And there was great rejoicing in the land!


When one of the children loses a tooth, it is a very big deal. Not because they think, “Yea, I’m becoming a big girl!” or even “Cha-ching! Come on, Tooth Fairy!” But because it means a whole lot less whining going on around here.

Initially the loose tooth is an exciting topic of conversation, meriting daily, if not more frequent,  updates as in, “My tooth is a little wiggly!… I can move it back and forth!… Now I can move it left to right! See!” (open mouth shoved in face.) “Now I can touch the bottom of it with my tongue!…It’s hanging by a thread!”

You would think by the time we’ve reached that last level of development we’re sitting pretty, but no, that stage lasts about a week. These children will keep that tooth in there as though their lives depend on it. Why? Clearly they aren’t motivated by greed. They don’t worry they’ll have nothing to talk about once the tooth is gone. They’re not even concerned about diminished chewing quality when one tooth down. Nope. It’s the simple fear of pain.

Here’s where I go from being World’s Greatest Mom to, uh, something a little closer to the opposite extreme.

Let me explain.

Physical pain doesn’t bother me as much as the average bear. If it were my tooth, I’d yank that sucker and get on with my day. Physical annoyance, on the other hand…

Here’s how it begins: “I can’t eat that; it’s too hard.” {Whining.} “Do we have anything softer?” {Whining.} “Can’t I just have applesauce for dinner?” {Whining.} “There’s nothing here that I can eat. I might as well starve.” {Whining.}

Then it becomes time to brush the teeth before bed. “Be careful of the loose tooth,” I get reminded every.single.night. for weeks. Then there is the cringing and jaw tightening as I try to ever so carefully brush the QUADRANT that the tooth is in. I’m not going to waste time on the loose one itself. That sucker is headed for the trash heap anyway.

Then it’s, “The tooth is making it too hard for me to spit out the tooth paste. Can we get the swallowable kind?” Not unless you’re going to swallow that tooth too and be done with it, Kid!

Throughout all of this madness, most especially when it’s at the hanging by a thread stage, I’ll frequently ask, “Why don’t you just let me take it out?” I could probably touch the thing and it would fall out. This suggestion always elicits more whining, however, and in some cases, tears. Now wary, my children won’t even let me look at a loose tooth without my hands tied behind my back.

And so, it was with great joy that I heard this, while my daughter was eating her soft squishy pasta: “Doot! Doo! Doo!” (Yes, she made her own fanfare.) “My tooth fell out!”

“Hooray!” I cheered from the kitchen with sincere enthusiasm. She waved as though from a float in a parade or a window in Buckingham Palace.

Then came the ritual cleansing of the tooth followed by the ceremonial enshrouding of the sacred tooth in the sacred toilet paper square and placement under the royal pillow, all while being trailed by her adoring and awed sisters.

Then my daughter returned to her meal. “Finally, it’s over!” I thought with a sigh of relief.

“It’s hard to eat with the gap in my teeth,” she complained. “My tongue keeps getting stuck in it.”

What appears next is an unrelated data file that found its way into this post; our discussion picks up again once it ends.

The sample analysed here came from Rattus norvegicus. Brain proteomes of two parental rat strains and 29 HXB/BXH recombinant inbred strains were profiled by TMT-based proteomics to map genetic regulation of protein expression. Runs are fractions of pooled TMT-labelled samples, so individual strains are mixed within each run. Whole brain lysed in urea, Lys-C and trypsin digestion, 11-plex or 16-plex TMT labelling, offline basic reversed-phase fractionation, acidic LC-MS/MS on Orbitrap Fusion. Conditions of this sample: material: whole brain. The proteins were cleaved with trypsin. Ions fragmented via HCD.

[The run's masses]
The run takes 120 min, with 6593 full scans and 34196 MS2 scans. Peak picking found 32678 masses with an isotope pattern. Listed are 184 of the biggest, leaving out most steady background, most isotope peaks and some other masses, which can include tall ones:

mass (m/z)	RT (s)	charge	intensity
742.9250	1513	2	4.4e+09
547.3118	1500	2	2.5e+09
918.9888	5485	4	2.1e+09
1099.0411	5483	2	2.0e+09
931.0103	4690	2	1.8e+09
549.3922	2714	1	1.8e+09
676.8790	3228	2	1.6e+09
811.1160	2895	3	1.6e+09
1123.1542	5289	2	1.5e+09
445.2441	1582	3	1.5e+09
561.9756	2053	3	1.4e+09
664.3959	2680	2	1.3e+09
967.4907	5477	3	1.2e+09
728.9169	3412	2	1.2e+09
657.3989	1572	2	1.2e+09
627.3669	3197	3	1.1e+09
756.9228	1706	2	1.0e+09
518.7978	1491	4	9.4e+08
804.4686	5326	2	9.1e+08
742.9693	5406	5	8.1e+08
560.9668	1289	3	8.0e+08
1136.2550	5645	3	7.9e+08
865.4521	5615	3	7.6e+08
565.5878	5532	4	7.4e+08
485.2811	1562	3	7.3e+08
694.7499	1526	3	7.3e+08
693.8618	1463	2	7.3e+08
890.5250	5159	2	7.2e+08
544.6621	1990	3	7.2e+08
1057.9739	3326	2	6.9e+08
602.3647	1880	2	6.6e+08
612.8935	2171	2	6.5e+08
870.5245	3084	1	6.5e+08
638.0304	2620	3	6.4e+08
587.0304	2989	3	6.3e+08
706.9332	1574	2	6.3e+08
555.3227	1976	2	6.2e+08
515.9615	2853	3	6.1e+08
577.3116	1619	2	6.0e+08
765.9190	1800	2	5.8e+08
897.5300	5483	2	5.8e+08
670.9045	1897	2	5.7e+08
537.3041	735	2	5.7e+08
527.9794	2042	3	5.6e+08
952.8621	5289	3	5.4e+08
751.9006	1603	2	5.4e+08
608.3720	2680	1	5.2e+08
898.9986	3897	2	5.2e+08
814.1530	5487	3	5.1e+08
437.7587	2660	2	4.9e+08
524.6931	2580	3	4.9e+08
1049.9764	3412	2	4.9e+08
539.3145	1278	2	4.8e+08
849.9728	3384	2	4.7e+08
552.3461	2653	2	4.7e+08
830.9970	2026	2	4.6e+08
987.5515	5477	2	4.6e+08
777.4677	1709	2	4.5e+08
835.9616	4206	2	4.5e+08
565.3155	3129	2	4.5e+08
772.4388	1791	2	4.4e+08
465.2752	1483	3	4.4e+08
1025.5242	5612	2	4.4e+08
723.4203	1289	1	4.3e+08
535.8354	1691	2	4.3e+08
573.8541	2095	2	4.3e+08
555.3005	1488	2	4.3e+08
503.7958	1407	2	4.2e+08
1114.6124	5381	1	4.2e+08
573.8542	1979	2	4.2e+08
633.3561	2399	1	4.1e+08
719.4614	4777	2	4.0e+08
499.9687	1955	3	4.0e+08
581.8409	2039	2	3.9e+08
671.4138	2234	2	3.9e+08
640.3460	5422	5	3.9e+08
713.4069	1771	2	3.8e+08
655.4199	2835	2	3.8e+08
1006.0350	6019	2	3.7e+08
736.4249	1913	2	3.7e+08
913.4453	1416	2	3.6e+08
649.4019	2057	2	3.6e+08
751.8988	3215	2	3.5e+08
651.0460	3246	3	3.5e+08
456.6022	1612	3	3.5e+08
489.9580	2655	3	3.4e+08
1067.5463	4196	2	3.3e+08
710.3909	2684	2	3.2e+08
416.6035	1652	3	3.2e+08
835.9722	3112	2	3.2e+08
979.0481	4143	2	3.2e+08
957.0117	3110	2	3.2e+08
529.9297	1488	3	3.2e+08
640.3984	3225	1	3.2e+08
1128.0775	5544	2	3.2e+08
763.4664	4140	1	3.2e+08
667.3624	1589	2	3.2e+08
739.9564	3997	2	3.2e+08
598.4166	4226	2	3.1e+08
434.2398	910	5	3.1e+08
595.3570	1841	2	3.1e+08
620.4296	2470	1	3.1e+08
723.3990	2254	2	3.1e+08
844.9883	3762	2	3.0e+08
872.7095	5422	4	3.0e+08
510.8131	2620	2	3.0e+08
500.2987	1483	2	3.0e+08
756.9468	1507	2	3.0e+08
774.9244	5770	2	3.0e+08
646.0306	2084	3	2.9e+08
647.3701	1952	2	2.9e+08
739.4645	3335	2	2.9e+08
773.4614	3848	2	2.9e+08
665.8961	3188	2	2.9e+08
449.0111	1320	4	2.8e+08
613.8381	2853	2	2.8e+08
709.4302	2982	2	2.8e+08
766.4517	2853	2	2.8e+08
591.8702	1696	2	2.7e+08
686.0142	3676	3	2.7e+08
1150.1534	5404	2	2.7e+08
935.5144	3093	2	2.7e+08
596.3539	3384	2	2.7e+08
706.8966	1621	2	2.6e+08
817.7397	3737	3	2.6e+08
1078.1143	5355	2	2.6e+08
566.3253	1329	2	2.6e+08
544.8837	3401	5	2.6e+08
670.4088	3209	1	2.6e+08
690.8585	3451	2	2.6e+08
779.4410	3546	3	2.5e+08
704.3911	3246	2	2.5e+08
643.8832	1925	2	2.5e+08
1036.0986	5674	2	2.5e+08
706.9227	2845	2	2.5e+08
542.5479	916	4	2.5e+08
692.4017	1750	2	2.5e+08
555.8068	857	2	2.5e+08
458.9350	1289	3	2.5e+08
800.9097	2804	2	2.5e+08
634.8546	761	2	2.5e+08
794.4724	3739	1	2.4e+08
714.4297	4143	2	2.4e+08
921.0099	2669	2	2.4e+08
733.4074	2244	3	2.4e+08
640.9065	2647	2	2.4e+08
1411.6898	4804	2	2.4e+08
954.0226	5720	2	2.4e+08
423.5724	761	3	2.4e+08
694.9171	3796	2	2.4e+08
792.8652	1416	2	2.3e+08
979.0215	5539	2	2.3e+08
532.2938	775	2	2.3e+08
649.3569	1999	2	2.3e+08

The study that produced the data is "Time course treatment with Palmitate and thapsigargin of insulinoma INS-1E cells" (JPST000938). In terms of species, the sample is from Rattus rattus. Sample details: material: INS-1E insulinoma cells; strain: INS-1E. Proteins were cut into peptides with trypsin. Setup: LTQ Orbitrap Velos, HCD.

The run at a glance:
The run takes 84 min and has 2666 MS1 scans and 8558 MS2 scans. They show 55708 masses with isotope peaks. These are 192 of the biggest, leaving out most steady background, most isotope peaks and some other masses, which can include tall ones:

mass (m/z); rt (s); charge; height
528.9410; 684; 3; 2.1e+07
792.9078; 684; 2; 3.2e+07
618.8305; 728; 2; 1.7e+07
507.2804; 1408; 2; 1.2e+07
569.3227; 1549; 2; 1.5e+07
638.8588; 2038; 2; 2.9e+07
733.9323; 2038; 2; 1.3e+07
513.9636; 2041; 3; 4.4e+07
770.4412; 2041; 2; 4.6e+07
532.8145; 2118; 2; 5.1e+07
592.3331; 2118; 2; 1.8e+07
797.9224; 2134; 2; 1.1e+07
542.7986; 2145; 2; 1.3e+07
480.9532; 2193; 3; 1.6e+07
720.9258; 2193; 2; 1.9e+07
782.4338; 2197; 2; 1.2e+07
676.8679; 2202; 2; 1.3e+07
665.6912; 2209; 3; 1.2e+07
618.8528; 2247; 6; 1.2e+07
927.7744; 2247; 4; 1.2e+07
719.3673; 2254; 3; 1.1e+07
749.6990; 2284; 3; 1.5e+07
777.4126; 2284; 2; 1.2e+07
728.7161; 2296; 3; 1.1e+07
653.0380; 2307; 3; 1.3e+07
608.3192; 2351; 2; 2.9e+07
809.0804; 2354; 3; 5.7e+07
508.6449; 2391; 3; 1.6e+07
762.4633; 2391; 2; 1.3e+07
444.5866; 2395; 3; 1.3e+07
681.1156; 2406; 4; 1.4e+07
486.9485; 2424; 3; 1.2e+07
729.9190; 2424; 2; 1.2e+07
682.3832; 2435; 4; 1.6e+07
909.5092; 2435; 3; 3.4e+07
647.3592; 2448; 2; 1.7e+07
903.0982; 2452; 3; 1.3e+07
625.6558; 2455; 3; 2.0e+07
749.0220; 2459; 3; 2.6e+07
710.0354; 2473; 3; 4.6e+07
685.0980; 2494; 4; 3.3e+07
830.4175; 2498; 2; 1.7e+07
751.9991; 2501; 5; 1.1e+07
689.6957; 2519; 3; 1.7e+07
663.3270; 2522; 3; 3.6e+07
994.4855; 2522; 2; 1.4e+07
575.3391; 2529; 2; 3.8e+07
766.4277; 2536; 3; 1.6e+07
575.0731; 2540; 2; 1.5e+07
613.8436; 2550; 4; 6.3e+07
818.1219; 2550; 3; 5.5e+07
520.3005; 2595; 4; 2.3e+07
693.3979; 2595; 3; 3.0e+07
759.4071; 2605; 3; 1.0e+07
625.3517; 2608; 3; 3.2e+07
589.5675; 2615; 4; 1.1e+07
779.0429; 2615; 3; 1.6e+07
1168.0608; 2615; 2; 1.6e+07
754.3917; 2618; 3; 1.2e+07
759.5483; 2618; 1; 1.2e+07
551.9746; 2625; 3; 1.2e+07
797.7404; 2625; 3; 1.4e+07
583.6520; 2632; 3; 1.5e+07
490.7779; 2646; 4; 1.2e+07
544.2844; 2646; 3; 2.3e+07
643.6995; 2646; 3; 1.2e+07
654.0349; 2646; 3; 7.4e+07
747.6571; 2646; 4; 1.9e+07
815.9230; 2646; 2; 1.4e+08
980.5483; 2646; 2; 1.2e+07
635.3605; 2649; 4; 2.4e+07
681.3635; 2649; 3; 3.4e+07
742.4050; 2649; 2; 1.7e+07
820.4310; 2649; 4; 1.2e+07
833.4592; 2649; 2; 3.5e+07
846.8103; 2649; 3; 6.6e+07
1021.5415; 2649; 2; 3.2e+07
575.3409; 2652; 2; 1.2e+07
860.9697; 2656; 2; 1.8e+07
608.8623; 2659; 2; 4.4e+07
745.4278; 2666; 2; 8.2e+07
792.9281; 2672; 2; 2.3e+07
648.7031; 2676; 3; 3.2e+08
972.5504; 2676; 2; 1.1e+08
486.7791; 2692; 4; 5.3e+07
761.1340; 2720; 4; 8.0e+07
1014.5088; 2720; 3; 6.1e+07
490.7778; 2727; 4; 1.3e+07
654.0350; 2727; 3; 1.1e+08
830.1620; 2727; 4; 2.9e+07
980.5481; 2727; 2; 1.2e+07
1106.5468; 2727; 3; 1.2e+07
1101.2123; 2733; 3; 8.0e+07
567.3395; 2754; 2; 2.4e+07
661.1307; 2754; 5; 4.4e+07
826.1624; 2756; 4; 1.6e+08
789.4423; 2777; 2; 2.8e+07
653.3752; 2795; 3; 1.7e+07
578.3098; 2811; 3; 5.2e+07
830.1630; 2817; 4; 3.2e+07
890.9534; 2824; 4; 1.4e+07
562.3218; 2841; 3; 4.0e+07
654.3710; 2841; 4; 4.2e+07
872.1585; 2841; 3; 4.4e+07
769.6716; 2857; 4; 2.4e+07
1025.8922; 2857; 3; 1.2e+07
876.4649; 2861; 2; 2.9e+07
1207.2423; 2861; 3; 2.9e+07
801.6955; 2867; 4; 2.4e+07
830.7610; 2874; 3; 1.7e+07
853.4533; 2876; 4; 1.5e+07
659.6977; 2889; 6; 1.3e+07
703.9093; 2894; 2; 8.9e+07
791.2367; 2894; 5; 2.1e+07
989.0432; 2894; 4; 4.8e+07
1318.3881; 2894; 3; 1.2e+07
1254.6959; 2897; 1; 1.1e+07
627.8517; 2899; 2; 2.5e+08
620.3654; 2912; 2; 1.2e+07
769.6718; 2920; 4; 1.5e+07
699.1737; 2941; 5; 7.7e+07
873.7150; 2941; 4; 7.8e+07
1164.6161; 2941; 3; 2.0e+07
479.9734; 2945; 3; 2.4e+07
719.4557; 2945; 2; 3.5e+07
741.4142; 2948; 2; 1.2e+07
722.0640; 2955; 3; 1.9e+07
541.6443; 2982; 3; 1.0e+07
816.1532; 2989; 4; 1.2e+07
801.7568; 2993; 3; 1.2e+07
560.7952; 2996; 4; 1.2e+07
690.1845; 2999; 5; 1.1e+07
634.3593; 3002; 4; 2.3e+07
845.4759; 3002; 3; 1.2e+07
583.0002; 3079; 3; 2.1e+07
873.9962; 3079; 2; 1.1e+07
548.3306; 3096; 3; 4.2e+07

How about you, parents? Do your kids make a huge deal over a loose tooth? Do you handle it well, or with less enthusiasm, as I do?



9 responses »

  1. I was too young when I got my 1st haircut (but have the movie) to think of it as a loss, and I doubt I ever went thru the stage that’s been said to exist of children wanting to hold on to their feces, but I really did feel it as a loss when it came to my baby teeth. I knew that the next teeth were the last real ones I’d have, and it did bother me a few years ago when I had to have a molar pulled (although previously I’d had a wisdom tooth extracted — and even that loss bothered me a little), and I felt very bad as a child about accidentally causing my father the loss of an incisor.

    However, as I think about this it reminds me of a Miller High Life TV commercial, one of their Miller Time series. It started with the explosive demolition of a bldg. & continued by following the demolition team to “Miller Time”. But then in the closing shot, the foreman, still drinking the beer in an office, was shown by the contractee flipping the sheet on an easel, “…and this is what you’ve made room for.” It was a drawing of a…just…magnificent…bldg. I’m sobbing with joy as I recall this. Just a very poignant scene, more emotional to me than probably the producer of that ad felt. The timing, the surprise switch from destruction to construction…movie making hardly gets any better.


  2. My first child’s first tooth loss happened in a large store. We were walking through a large center aisle and she says loudly that her tooth fell out. We never did find it. Not even with the help of all of the staff who joined us to look. She was sad. Briefly. But quickly got over it. Or at least in my memory, it is now “quickly”. Though it is a funny memory of us all looking for it.


  3. Cute story! My dad used to tie the string to the tooth and a doorknob and slam the door. Yikes! I wonder what the little one will be like during the nine months before childbirth!


  4. I was one of those with teeth hanging by threads. I remember more than one on one occasion. And one tooth was lost during a tonsillectomy at age six. Luckily the TOOTah FAIRY saved a previous tooth so the story about going back to the hospital to retrieve the tooth was plausible.

    Liked by 1 person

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